It's time for a close-up look at mobile porn
What's that on your iPhone?
Column Apparently, someone has discovered that you can watch videos on the iPhone, and that "videos" includes "porn." Mobile porn... wow. So I asked a purveyor of photo-porn on the web what made the iPhone special for his customers.
"No idea, but we think it's the zoom," he said. "You can get to see the detail, you know?"
What we actually know about the typical iPhone user appears to be, well, probably very little. According to the excited report in Time Magazine: "About a third of iPhone users watch video on their phone, according to Nielsen Mobile; which is nearly 10 times the number that watch video on other cell phones," said Time's reporters, laying bare all the secrets of the demographic.
If you take this at face value, the "mobile internet" is here.
"Three out of four iPhone users are men with above-average incomes, and iPhone users spend heavily on entertainment. More than a third of iPhone users shell out more than $100 on phone and data charges every month, as compared with just one-fifth of other cell-phone users."
Before we run screaming into the streets, maybe we should ask some more detailed questions. Like: "How many people actually do that?" and "Do iPhone users watch more porn than Nokia phone owners?" and "Actually, how 'mobile' is this, in any sense that would concern mobile operators?" In short, do people download videos onto their PCs and Macs and then sync to the iPhone? or do they do anything other than surf the web over the air?
Umang Gupta, founder of Keynote Systems, thinks the hype is justified; but speaking as an expert in web performance measurement, he also thinks there's a lot we don't know, and need to know.
"If you look at the so-called mobile internet," he told The Register. "There are three questions which need to be solved. First, whether the wireless spectrum is able to carry all the data; next, whether we can do it at a price which people are prepared to pay; and finally whether the advertising industry can provide enough revenue to support it."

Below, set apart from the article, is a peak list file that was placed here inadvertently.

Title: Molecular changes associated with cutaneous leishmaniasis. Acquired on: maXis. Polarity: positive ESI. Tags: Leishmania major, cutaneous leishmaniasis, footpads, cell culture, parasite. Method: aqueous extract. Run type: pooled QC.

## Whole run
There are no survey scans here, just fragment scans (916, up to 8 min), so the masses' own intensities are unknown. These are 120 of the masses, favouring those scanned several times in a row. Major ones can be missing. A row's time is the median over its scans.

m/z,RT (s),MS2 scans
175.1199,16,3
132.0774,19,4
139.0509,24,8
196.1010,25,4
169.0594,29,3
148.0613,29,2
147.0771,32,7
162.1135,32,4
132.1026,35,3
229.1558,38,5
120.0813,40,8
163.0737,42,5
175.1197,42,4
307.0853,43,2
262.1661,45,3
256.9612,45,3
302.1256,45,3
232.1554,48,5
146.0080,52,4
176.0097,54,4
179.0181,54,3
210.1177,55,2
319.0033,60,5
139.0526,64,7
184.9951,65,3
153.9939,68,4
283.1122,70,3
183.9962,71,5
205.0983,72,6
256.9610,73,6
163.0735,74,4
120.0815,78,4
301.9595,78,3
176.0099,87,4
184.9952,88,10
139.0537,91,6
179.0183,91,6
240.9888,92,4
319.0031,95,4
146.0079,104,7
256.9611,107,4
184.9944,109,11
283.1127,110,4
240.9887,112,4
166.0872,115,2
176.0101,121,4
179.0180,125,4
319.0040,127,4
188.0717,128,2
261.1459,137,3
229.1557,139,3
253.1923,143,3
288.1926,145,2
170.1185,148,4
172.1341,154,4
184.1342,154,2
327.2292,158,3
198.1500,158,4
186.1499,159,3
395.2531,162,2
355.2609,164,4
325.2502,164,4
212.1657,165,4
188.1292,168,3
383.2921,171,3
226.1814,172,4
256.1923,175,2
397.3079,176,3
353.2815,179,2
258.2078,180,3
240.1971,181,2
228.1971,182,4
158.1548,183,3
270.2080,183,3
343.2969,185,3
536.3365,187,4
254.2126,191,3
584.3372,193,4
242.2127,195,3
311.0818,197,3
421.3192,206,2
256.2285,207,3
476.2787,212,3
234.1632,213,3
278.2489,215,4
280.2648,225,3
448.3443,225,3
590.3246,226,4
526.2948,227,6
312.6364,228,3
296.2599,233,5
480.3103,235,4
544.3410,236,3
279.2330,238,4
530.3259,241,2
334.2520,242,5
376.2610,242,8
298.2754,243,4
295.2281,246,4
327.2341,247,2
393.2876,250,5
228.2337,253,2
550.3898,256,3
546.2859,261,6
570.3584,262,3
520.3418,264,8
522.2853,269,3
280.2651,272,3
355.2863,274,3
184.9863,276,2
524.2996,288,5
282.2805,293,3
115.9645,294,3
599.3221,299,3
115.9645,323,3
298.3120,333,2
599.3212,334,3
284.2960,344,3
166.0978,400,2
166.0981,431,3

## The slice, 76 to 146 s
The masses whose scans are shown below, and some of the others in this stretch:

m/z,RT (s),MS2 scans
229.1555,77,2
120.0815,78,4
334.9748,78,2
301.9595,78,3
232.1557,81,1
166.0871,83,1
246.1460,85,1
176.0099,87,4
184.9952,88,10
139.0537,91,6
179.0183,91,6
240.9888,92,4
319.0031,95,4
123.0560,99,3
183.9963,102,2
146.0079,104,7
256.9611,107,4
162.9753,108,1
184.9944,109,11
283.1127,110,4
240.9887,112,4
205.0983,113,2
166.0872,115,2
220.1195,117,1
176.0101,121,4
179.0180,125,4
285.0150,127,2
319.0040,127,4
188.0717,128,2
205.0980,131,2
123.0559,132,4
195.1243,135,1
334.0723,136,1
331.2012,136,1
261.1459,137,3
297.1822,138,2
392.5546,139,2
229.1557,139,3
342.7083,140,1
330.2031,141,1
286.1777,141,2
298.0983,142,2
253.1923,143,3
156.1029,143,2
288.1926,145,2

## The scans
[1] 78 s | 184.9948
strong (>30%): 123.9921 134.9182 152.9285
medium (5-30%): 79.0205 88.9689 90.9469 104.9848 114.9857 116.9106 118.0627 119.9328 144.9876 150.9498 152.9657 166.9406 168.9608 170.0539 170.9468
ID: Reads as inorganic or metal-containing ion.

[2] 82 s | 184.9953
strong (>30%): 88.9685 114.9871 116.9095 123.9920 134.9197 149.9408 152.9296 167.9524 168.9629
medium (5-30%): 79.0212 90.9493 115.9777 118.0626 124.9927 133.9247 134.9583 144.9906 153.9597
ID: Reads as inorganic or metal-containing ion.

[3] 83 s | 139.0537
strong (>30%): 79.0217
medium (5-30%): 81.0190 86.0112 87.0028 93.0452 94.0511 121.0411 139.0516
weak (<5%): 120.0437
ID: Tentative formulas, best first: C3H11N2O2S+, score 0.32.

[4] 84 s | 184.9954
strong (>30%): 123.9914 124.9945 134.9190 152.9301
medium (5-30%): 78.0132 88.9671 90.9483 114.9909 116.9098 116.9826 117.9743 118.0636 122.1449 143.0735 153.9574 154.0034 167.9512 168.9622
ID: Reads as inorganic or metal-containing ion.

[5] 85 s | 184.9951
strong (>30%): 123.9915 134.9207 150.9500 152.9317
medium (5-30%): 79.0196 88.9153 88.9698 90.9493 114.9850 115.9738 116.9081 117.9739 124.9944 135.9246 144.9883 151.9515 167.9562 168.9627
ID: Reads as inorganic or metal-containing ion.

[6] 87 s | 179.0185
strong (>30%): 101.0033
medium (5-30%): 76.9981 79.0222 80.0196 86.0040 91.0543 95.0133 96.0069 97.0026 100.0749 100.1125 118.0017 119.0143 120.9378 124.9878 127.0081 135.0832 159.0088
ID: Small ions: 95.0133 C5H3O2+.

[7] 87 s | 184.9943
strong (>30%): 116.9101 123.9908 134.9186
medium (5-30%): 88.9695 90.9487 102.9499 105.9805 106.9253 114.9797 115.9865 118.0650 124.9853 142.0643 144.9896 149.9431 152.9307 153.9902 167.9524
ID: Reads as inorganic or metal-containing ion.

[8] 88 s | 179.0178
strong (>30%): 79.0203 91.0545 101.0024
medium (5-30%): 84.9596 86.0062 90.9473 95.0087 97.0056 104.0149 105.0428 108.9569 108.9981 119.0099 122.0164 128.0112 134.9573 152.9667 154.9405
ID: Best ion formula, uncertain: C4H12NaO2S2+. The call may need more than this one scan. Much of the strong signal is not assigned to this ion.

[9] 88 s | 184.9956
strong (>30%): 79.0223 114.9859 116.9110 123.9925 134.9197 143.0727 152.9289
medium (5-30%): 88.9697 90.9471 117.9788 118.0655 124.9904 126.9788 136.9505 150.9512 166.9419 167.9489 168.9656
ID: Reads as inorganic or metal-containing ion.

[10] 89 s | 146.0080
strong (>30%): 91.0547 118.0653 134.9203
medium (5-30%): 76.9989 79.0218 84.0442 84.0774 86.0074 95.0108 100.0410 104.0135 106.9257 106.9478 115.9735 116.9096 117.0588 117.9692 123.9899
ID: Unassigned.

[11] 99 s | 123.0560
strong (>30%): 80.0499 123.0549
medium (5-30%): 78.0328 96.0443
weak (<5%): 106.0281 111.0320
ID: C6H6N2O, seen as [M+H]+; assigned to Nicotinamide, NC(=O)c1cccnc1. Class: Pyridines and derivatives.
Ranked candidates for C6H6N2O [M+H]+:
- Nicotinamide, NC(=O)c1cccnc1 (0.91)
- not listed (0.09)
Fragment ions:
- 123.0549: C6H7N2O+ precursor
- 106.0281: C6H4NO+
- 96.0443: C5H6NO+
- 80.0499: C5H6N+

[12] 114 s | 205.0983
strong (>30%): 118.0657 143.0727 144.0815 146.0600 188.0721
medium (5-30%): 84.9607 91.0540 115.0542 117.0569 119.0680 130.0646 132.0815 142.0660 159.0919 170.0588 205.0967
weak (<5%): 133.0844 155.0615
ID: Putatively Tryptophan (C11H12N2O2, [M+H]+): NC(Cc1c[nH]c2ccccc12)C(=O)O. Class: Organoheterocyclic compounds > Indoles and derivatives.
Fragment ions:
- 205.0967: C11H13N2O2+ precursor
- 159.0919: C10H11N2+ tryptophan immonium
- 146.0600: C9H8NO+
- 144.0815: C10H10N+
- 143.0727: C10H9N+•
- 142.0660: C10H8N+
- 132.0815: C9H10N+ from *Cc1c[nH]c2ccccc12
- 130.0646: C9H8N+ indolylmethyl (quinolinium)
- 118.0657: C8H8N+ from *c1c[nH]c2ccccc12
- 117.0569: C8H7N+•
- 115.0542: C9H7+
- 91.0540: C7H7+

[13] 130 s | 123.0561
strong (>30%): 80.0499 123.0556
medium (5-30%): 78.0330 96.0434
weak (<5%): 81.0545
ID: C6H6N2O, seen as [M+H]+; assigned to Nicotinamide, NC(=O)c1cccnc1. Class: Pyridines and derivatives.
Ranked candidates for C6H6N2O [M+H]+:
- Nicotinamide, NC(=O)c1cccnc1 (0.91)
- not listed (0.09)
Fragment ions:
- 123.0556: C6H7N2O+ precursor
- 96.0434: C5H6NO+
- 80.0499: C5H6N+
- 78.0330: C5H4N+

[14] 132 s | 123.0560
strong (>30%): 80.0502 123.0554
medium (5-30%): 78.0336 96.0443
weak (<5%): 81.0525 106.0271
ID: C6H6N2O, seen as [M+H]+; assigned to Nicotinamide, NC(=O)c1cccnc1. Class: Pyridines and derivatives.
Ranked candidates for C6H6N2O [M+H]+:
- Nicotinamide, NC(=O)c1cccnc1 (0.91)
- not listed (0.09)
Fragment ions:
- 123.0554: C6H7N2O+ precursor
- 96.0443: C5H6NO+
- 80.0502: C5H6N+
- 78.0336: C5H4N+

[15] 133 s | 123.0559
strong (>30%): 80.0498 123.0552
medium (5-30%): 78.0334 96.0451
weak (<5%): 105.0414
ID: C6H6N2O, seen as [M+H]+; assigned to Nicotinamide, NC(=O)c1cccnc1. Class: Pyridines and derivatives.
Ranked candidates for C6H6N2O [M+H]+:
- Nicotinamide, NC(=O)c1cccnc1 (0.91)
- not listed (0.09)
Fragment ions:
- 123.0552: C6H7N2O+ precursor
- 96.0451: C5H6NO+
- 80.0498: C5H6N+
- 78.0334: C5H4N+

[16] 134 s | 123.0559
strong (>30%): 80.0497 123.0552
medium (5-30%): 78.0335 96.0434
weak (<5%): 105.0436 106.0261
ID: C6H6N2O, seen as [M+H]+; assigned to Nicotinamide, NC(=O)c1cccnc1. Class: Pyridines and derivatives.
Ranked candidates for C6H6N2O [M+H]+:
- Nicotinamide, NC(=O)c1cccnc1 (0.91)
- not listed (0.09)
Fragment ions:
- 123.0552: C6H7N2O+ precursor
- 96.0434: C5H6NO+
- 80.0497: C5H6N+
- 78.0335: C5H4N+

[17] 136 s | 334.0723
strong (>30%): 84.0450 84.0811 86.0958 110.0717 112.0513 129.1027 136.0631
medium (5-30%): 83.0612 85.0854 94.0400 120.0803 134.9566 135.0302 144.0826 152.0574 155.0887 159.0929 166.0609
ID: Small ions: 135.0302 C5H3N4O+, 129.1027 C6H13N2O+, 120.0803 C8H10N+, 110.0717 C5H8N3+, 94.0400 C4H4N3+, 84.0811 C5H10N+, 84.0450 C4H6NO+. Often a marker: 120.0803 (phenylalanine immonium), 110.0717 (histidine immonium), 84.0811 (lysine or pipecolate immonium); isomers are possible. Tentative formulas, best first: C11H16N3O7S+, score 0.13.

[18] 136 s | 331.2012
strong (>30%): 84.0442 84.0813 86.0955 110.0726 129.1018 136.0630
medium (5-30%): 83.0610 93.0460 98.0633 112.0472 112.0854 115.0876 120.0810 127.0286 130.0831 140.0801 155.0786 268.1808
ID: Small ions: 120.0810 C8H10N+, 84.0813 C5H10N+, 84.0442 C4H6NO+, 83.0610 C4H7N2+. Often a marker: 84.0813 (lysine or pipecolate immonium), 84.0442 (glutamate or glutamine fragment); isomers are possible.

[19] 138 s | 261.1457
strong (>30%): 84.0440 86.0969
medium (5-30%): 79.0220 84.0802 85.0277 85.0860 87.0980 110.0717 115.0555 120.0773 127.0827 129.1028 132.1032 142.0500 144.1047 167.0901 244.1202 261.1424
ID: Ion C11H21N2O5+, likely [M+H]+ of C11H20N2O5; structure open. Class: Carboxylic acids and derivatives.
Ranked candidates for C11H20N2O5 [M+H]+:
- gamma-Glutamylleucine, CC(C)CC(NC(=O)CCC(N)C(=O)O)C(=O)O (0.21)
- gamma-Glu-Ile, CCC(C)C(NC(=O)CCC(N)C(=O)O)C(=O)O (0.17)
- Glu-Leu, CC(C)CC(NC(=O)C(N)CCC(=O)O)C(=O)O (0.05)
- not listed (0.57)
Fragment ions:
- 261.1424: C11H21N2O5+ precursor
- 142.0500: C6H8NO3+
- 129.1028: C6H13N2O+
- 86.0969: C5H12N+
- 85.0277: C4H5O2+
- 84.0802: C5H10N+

To find out the answers, you'd need a pretty good survey done of iPhone users vs desktop users vs Nokia users - and not just in America but worldwide. And to do that you'd need someone who has monitoring stations in most cities around the world where they could see exactly what individual users do with their equipment.
This is meat and drink to Keynote Systems, which meets these requirements nicely, and to Umang Gupta, long-term Silicon Valley visionary and serial entrepreneur, who thinks it's a great project. Gupta's company has "monitoring stations" in most major cities around the globe, where they do web site assessments: trying to see what locals actually see when they visit sites belonging to their clients. And they can sign up volunteers who will then allow Keynote to monitor exactly what they do online.
But the fact that Gupta thinks its a great project just goes to show how little we really know about advertising, mobile data and the Web "on the move" - because if Keynote hasn't yet done a project about some web niche then it's a pretty good giveaway that nobody has been making real money out of it... yet.